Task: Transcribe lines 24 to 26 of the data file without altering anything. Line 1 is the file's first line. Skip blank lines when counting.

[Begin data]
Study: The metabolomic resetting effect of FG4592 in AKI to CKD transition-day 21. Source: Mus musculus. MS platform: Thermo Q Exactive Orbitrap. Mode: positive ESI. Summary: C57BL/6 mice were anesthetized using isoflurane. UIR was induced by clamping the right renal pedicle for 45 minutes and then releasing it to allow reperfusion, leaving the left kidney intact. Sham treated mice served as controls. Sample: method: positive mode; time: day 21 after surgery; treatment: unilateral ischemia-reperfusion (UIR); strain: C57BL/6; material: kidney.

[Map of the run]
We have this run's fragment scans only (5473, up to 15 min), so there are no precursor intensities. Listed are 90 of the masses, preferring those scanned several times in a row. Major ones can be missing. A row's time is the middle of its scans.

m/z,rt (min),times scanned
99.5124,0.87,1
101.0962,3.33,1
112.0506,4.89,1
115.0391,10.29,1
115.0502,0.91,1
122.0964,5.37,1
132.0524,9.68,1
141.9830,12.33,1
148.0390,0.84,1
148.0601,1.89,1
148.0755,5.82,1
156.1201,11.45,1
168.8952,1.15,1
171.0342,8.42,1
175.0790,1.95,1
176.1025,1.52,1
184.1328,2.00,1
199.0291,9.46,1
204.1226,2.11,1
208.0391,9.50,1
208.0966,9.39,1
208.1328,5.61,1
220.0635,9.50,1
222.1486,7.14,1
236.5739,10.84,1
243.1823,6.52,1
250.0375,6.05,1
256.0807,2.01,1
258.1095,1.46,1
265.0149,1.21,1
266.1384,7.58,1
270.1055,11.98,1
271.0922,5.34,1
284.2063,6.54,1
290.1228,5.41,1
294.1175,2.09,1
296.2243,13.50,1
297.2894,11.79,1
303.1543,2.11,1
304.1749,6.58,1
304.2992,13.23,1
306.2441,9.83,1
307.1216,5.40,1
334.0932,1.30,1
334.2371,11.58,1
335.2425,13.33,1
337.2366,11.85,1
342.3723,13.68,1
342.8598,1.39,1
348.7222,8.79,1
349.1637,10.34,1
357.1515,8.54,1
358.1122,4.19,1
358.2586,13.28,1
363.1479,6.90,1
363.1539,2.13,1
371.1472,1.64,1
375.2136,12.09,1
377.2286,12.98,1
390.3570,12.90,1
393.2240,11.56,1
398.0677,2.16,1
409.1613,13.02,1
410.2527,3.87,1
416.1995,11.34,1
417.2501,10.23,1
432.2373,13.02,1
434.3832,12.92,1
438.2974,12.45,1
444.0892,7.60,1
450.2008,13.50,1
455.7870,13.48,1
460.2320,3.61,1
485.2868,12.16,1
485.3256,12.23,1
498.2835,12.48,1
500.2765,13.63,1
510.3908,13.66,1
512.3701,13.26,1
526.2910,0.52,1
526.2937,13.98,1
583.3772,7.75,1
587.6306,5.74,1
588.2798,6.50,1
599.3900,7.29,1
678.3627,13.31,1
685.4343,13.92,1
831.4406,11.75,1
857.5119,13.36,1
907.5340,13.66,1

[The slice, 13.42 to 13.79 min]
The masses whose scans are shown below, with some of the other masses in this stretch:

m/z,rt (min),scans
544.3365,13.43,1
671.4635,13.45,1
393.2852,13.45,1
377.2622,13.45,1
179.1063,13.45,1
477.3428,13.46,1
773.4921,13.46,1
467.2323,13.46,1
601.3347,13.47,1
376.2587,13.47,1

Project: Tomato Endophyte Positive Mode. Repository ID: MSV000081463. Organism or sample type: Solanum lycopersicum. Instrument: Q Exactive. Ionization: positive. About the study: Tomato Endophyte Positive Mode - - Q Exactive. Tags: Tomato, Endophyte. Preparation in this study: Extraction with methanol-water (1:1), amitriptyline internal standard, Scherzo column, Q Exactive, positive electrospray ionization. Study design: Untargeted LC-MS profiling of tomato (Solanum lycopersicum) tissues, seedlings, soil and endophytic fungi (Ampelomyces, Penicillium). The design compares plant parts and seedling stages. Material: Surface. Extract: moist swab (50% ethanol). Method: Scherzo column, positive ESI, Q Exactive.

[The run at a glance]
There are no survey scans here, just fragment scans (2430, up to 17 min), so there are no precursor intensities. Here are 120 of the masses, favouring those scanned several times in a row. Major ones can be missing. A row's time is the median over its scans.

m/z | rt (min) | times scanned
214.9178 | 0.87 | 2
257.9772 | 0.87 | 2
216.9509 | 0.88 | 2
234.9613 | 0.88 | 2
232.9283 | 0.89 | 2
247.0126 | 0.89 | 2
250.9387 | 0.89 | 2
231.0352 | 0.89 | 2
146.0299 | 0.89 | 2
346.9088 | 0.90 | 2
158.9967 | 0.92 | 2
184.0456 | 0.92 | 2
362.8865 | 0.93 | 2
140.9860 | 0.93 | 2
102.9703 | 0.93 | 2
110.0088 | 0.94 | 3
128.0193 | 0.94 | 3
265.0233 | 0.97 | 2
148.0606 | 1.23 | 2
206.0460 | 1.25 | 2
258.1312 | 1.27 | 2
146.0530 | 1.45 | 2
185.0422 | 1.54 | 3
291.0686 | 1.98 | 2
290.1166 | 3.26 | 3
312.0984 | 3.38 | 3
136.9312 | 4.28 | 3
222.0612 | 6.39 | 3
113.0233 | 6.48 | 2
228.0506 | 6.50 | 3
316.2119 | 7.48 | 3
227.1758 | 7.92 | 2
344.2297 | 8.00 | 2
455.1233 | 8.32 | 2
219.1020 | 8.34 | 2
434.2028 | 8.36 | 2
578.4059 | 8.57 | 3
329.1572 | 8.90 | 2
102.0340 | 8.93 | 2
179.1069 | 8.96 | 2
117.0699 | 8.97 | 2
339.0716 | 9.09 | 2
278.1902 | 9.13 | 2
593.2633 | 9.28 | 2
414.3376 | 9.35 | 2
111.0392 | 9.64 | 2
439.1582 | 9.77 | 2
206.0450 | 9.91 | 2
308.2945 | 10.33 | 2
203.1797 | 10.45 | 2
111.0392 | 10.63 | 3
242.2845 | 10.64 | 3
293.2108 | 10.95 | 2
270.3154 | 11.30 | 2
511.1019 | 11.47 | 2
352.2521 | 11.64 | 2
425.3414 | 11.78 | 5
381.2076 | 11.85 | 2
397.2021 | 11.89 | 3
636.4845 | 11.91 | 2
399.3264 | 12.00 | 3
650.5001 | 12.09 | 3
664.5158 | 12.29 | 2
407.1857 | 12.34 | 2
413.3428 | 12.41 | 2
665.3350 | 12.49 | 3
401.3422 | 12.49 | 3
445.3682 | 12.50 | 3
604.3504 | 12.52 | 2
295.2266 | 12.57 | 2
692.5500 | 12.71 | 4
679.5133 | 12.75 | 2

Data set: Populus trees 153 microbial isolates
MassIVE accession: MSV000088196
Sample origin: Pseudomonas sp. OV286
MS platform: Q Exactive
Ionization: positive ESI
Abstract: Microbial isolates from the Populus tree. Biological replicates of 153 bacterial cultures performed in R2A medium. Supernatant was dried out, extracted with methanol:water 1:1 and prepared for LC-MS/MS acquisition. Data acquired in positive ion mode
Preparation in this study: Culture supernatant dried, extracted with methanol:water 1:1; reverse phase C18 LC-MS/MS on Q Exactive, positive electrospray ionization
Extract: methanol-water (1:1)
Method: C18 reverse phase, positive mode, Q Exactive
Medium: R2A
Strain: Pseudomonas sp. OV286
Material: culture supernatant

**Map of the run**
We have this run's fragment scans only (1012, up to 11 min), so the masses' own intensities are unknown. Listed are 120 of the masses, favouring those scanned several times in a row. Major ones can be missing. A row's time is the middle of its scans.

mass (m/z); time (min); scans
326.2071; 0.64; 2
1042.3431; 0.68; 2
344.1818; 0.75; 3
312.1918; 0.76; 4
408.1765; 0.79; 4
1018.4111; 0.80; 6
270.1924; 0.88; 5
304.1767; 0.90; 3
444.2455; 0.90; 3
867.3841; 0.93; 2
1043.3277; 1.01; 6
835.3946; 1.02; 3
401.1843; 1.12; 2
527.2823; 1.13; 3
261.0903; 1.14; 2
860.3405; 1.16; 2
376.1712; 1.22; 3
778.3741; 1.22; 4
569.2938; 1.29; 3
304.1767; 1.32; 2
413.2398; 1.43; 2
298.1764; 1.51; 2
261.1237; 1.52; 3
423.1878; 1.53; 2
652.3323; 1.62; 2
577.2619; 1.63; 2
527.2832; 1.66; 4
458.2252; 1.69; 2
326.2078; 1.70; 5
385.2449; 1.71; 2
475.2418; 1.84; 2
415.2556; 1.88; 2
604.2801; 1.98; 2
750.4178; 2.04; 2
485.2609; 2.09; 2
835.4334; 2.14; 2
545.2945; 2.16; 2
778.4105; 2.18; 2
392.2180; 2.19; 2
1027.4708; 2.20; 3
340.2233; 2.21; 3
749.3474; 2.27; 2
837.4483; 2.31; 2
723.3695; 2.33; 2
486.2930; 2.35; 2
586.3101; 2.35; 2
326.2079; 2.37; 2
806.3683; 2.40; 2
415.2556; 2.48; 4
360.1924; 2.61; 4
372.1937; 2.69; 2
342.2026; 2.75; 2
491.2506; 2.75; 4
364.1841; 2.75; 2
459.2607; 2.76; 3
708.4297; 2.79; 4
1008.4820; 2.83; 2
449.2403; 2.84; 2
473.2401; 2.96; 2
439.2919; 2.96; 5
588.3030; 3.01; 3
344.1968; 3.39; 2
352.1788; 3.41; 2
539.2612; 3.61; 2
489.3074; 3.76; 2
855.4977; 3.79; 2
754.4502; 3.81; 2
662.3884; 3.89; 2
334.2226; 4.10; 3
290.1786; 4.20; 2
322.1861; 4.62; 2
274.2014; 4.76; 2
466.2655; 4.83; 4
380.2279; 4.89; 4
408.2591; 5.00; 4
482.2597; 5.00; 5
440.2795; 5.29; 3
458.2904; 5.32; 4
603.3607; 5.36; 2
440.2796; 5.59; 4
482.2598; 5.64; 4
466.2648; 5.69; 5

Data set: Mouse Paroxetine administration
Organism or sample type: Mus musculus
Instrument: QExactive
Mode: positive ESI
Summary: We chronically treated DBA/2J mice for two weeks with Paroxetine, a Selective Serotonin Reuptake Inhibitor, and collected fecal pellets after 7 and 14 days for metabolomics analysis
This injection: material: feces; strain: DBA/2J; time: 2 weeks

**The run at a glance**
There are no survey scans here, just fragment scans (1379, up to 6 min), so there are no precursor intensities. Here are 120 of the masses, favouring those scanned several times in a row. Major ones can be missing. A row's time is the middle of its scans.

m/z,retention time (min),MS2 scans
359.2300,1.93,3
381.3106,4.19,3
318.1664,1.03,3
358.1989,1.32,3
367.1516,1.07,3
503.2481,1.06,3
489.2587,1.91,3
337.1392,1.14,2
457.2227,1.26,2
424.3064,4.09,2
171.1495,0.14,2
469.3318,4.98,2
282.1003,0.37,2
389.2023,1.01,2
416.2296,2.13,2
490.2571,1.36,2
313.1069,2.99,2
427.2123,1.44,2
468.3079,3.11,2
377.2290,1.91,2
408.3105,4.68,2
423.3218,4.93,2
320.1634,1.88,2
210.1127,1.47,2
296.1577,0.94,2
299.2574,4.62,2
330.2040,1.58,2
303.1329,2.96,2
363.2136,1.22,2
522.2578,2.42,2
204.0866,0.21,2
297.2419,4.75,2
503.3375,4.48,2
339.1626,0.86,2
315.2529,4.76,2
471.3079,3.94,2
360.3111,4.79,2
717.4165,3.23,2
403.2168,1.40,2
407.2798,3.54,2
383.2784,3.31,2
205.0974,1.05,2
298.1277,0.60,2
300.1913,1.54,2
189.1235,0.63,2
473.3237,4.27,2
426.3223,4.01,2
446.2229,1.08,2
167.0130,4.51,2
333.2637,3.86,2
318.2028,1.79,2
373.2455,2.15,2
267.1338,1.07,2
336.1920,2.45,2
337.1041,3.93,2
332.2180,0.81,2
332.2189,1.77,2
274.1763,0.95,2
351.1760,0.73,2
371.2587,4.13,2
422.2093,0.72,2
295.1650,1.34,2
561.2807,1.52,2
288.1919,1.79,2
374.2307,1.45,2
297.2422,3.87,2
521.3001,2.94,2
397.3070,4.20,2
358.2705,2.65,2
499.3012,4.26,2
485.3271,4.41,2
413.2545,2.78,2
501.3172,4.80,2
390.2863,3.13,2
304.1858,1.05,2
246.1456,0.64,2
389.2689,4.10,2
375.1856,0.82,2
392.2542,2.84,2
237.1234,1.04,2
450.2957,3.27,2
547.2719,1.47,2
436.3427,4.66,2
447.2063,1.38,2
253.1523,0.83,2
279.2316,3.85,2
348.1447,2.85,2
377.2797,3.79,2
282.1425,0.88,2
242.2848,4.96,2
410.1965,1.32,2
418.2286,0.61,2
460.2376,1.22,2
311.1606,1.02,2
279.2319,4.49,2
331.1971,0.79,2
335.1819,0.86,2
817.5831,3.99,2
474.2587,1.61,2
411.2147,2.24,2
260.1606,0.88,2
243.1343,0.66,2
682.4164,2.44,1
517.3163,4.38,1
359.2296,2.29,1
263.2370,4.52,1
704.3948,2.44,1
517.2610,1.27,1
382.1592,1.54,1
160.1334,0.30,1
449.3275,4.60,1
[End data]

208.0391,9.50,1
208.0966,9.39,1
208.1328,5.61,1